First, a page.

You are using an outdated browser.
Please upgrade your browser
and improve your visit to our site.
Skip Navigation

The Planet Can’t Afford a Coronavirus Feud

The United States and China, despite current tensions, have to work together on fighting global warming. It’s the only way.

Nicolas Asfouri/AFP/Getty Images

It could have been an opportunity to set aside differences and work together. Instead, the coronavirus outbreak has further strained relations between the United States and China. In the past few months, the world has been treated to senseless squabbling over xenophobic virus-origin theories, what to call the virus, and which leader’s initially dismissive response to the outbreak was more reckless.

The two states’ inability to join in battle against the coronavirus doesn’t augur particularly well for a future beyond the pandemic. And there will be a future, however great the ravages of the virus. But it will be a future marked by a graver, more enduring crisis—planetary warming. Even more than the emergency we face today, the outcome of the climate crisis will depend on U.S.-Chinese collaboration.

China and the U.S. together are responsible for more than 40 percent of the total emissions of greenhouse gases warming the planet (China 27 percent, the U.S. 15 percent). Alone, either country has the capacity to push global temperatures beyond the catastrophic two degree Celsius (3.6 degrees Fahrenheit) increase over pre-industrial levels; but neither country alone can keep temperatures from exceeding two degrees Celsius. A U.S.-China partnership that sees the climate crisis as a common enemy, and in which the two countries push and prod each other to take meaningful action against it, is essential if humanity is to avoid the worst of the environmental calamities associated with global warming—including a predicted uptick in epidemics like this one.

In the past few years, disputes over Hong Kong, Taiwan, Xinjiang, trade, the South China Sea, and now the coronavirus have chilled relations almost to a freezing point. Anti-Chinese rhetoric in the U.S. grows louder with each passing day. But relations between the two great powers weren’t warm in 2014–2015, either. Despite China’s mounting presence in the South China Sea and U.S. accusations of Chinese theft of intellectual property and violation of human rights, Presidents Obama and Xi, sensing some common ground on climate, met face-to-face, first in Beijing in 2014 and then in Washington in 2015, to discuss steps their countries would take to tackle the climate crisis. The cooperation and unexpected progress went a long way in setting the tone that would result in the success of the Paris accord in late 2015.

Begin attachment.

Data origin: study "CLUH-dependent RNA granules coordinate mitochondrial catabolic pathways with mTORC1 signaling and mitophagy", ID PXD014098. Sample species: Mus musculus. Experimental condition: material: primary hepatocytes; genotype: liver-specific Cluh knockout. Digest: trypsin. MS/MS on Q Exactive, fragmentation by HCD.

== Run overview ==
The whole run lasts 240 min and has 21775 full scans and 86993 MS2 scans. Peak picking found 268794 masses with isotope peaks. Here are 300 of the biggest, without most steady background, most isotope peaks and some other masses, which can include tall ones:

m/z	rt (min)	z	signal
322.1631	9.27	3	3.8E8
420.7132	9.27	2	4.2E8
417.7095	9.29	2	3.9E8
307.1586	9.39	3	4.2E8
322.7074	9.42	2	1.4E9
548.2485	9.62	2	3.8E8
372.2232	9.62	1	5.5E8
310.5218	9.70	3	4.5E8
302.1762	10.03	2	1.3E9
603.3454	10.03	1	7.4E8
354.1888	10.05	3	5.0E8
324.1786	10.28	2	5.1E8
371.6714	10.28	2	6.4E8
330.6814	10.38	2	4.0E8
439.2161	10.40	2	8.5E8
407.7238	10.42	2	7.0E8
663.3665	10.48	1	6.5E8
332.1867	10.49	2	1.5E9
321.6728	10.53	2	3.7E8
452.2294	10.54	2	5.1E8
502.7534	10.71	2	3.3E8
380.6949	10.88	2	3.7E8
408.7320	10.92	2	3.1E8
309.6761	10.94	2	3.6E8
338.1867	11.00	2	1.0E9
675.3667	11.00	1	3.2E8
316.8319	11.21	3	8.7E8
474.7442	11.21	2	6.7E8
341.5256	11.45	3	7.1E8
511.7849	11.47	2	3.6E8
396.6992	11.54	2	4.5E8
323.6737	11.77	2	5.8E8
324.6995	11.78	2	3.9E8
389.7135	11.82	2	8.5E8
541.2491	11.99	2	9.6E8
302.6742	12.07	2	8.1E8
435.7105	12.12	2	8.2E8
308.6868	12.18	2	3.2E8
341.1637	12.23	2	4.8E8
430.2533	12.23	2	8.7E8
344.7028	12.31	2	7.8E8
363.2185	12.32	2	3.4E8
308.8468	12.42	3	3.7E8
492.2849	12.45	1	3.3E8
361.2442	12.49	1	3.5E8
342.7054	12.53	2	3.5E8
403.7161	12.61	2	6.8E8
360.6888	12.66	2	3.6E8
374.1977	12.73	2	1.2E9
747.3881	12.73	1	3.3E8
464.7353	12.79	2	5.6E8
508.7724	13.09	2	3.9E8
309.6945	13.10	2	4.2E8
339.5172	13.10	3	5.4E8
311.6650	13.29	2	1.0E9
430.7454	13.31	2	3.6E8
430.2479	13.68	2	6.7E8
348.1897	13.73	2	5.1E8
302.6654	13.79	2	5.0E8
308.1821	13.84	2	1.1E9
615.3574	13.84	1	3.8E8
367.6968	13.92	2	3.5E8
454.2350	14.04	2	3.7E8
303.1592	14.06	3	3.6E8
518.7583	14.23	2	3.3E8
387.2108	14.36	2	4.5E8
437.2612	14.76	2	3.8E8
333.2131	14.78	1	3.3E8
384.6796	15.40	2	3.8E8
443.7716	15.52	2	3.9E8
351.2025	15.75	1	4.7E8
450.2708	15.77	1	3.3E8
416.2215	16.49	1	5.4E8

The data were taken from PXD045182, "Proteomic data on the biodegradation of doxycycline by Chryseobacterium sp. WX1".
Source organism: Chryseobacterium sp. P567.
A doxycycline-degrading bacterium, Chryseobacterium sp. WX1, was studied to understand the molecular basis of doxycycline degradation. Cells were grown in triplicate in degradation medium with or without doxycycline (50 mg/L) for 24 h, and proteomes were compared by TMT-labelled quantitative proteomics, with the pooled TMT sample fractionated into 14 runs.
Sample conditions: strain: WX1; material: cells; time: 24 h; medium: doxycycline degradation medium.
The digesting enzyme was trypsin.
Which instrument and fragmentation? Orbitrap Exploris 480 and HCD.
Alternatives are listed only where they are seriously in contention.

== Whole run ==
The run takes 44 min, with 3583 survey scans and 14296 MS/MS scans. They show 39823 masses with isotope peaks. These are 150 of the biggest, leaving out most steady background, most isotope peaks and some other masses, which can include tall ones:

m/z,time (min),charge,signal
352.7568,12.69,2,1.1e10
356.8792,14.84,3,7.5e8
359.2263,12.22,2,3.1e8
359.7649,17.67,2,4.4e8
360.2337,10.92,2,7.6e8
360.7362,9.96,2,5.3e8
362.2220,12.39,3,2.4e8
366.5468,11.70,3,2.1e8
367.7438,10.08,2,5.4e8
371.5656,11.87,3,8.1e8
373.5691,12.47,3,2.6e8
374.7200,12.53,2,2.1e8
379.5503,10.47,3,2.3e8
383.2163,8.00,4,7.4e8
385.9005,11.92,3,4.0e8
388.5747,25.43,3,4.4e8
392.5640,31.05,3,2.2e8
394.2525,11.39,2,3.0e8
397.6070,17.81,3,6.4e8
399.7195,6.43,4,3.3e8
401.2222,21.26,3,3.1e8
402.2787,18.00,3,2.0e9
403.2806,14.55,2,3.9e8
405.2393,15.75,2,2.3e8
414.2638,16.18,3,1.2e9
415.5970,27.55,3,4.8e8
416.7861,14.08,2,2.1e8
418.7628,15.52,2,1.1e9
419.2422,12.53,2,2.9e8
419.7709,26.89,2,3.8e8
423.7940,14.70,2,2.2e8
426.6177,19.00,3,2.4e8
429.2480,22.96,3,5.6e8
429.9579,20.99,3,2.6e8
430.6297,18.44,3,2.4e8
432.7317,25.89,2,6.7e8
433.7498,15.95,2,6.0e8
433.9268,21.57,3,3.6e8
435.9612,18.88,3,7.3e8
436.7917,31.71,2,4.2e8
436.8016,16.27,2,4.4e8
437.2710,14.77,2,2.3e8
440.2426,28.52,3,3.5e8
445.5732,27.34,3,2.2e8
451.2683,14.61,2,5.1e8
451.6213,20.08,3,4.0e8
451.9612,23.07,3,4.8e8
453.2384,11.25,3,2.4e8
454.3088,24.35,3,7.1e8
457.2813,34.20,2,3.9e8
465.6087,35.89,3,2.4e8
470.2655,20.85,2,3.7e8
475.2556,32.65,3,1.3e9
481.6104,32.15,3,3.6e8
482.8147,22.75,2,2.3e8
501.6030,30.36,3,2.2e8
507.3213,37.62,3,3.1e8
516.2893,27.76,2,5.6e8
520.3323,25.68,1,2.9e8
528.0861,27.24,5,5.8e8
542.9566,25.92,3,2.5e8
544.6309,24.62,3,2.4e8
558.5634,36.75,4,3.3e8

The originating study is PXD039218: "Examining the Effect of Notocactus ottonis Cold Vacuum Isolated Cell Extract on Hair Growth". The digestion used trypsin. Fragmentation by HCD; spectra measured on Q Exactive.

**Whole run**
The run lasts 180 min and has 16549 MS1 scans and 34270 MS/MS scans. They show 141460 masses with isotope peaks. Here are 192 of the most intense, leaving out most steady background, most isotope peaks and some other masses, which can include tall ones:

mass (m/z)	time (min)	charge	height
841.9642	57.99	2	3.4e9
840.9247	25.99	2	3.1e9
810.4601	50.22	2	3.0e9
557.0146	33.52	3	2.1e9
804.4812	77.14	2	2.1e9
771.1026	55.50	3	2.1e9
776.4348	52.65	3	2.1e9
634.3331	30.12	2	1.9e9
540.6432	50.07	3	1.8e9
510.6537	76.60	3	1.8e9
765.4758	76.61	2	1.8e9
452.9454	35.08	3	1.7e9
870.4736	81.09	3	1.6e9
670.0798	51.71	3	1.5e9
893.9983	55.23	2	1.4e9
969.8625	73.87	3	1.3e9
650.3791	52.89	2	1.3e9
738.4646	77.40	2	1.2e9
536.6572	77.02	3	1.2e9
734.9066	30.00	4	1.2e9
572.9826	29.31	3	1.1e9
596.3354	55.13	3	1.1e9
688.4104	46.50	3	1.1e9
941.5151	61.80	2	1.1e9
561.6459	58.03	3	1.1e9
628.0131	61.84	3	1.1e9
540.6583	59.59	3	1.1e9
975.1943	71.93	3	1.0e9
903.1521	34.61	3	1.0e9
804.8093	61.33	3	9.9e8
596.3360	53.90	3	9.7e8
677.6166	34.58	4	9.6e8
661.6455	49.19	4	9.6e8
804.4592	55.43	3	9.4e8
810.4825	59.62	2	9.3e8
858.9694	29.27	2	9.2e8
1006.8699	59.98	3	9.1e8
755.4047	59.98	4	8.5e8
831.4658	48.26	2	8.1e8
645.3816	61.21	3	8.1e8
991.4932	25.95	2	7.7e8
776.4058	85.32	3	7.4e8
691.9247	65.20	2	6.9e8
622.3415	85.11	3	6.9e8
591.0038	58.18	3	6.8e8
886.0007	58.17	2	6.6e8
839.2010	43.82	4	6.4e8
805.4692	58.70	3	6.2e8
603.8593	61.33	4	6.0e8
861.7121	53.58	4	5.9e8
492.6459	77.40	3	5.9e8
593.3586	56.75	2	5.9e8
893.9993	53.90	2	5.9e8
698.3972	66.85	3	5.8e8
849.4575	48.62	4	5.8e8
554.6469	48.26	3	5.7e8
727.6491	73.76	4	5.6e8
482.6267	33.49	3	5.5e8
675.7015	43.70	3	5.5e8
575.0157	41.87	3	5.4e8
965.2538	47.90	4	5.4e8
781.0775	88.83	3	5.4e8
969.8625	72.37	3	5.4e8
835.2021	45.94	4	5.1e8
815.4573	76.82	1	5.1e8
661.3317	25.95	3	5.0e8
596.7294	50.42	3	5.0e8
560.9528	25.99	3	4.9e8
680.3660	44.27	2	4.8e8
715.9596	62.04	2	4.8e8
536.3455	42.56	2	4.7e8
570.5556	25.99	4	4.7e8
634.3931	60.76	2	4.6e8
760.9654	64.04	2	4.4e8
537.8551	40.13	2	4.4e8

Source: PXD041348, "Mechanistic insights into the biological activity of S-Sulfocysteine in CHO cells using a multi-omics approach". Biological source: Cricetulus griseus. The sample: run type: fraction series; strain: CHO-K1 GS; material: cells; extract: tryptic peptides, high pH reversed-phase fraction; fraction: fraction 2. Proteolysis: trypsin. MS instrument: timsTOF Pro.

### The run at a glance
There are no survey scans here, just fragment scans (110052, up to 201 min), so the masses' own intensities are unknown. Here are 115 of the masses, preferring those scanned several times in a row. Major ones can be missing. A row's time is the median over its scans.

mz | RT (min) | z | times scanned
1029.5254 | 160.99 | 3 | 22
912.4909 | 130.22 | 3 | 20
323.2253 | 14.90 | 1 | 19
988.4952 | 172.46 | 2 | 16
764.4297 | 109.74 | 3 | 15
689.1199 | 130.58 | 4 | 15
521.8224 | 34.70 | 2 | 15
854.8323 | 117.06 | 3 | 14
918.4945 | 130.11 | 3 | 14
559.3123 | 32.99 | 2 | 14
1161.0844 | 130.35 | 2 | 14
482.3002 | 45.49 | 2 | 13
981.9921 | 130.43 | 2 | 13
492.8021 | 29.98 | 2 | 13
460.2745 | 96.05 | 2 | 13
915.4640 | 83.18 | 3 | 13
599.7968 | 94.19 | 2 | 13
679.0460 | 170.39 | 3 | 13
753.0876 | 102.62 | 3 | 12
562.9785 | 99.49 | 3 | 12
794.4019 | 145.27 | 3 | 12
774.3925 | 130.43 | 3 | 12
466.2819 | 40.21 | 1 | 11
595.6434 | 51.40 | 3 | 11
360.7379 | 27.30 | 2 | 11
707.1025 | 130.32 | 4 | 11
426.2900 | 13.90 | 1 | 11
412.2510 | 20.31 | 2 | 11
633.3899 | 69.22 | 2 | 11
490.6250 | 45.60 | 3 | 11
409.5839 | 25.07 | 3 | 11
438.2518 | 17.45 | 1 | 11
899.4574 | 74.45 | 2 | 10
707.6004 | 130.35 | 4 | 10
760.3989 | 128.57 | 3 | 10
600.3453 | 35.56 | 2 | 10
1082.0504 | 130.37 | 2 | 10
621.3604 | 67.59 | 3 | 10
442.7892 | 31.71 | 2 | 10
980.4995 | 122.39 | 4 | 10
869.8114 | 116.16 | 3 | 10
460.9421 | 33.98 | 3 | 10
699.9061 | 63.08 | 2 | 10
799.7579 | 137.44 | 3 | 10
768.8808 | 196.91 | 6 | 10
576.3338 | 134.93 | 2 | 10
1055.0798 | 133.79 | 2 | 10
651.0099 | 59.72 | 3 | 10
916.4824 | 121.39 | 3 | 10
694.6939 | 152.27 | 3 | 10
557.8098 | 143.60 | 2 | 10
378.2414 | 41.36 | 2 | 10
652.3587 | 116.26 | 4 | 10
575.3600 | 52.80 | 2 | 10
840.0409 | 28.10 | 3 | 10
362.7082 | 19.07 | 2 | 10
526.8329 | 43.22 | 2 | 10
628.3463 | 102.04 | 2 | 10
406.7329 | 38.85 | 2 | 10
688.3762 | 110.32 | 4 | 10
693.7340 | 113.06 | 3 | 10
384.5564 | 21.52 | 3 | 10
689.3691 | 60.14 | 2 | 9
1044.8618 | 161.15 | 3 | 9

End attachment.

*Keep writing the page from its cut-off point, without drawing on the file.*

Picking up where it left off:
Today, climate specialists give us the next 10 years to reduce global emissions by at least 45 percent if we are to prevent catastrophic heating. The next U.S. president, consequently, must be prepared to move quickly and aggressively toward decarbonizing the planet. At home, this means pursuing the aspirational goals outlined in the Green New Deal; abroad, it means joining forces and working collaboratively with China—regardless of differences on other policy matters. This prospect is a lot less extreme than some politicians currently make it out to be. The U.S. followed a similar path with the Soviet Union over nuclear proliferation during the Cold War. And in all the recent anti-China clamor here, we’ve paid too little attention to the progressive environmental vision Beijing has been developing.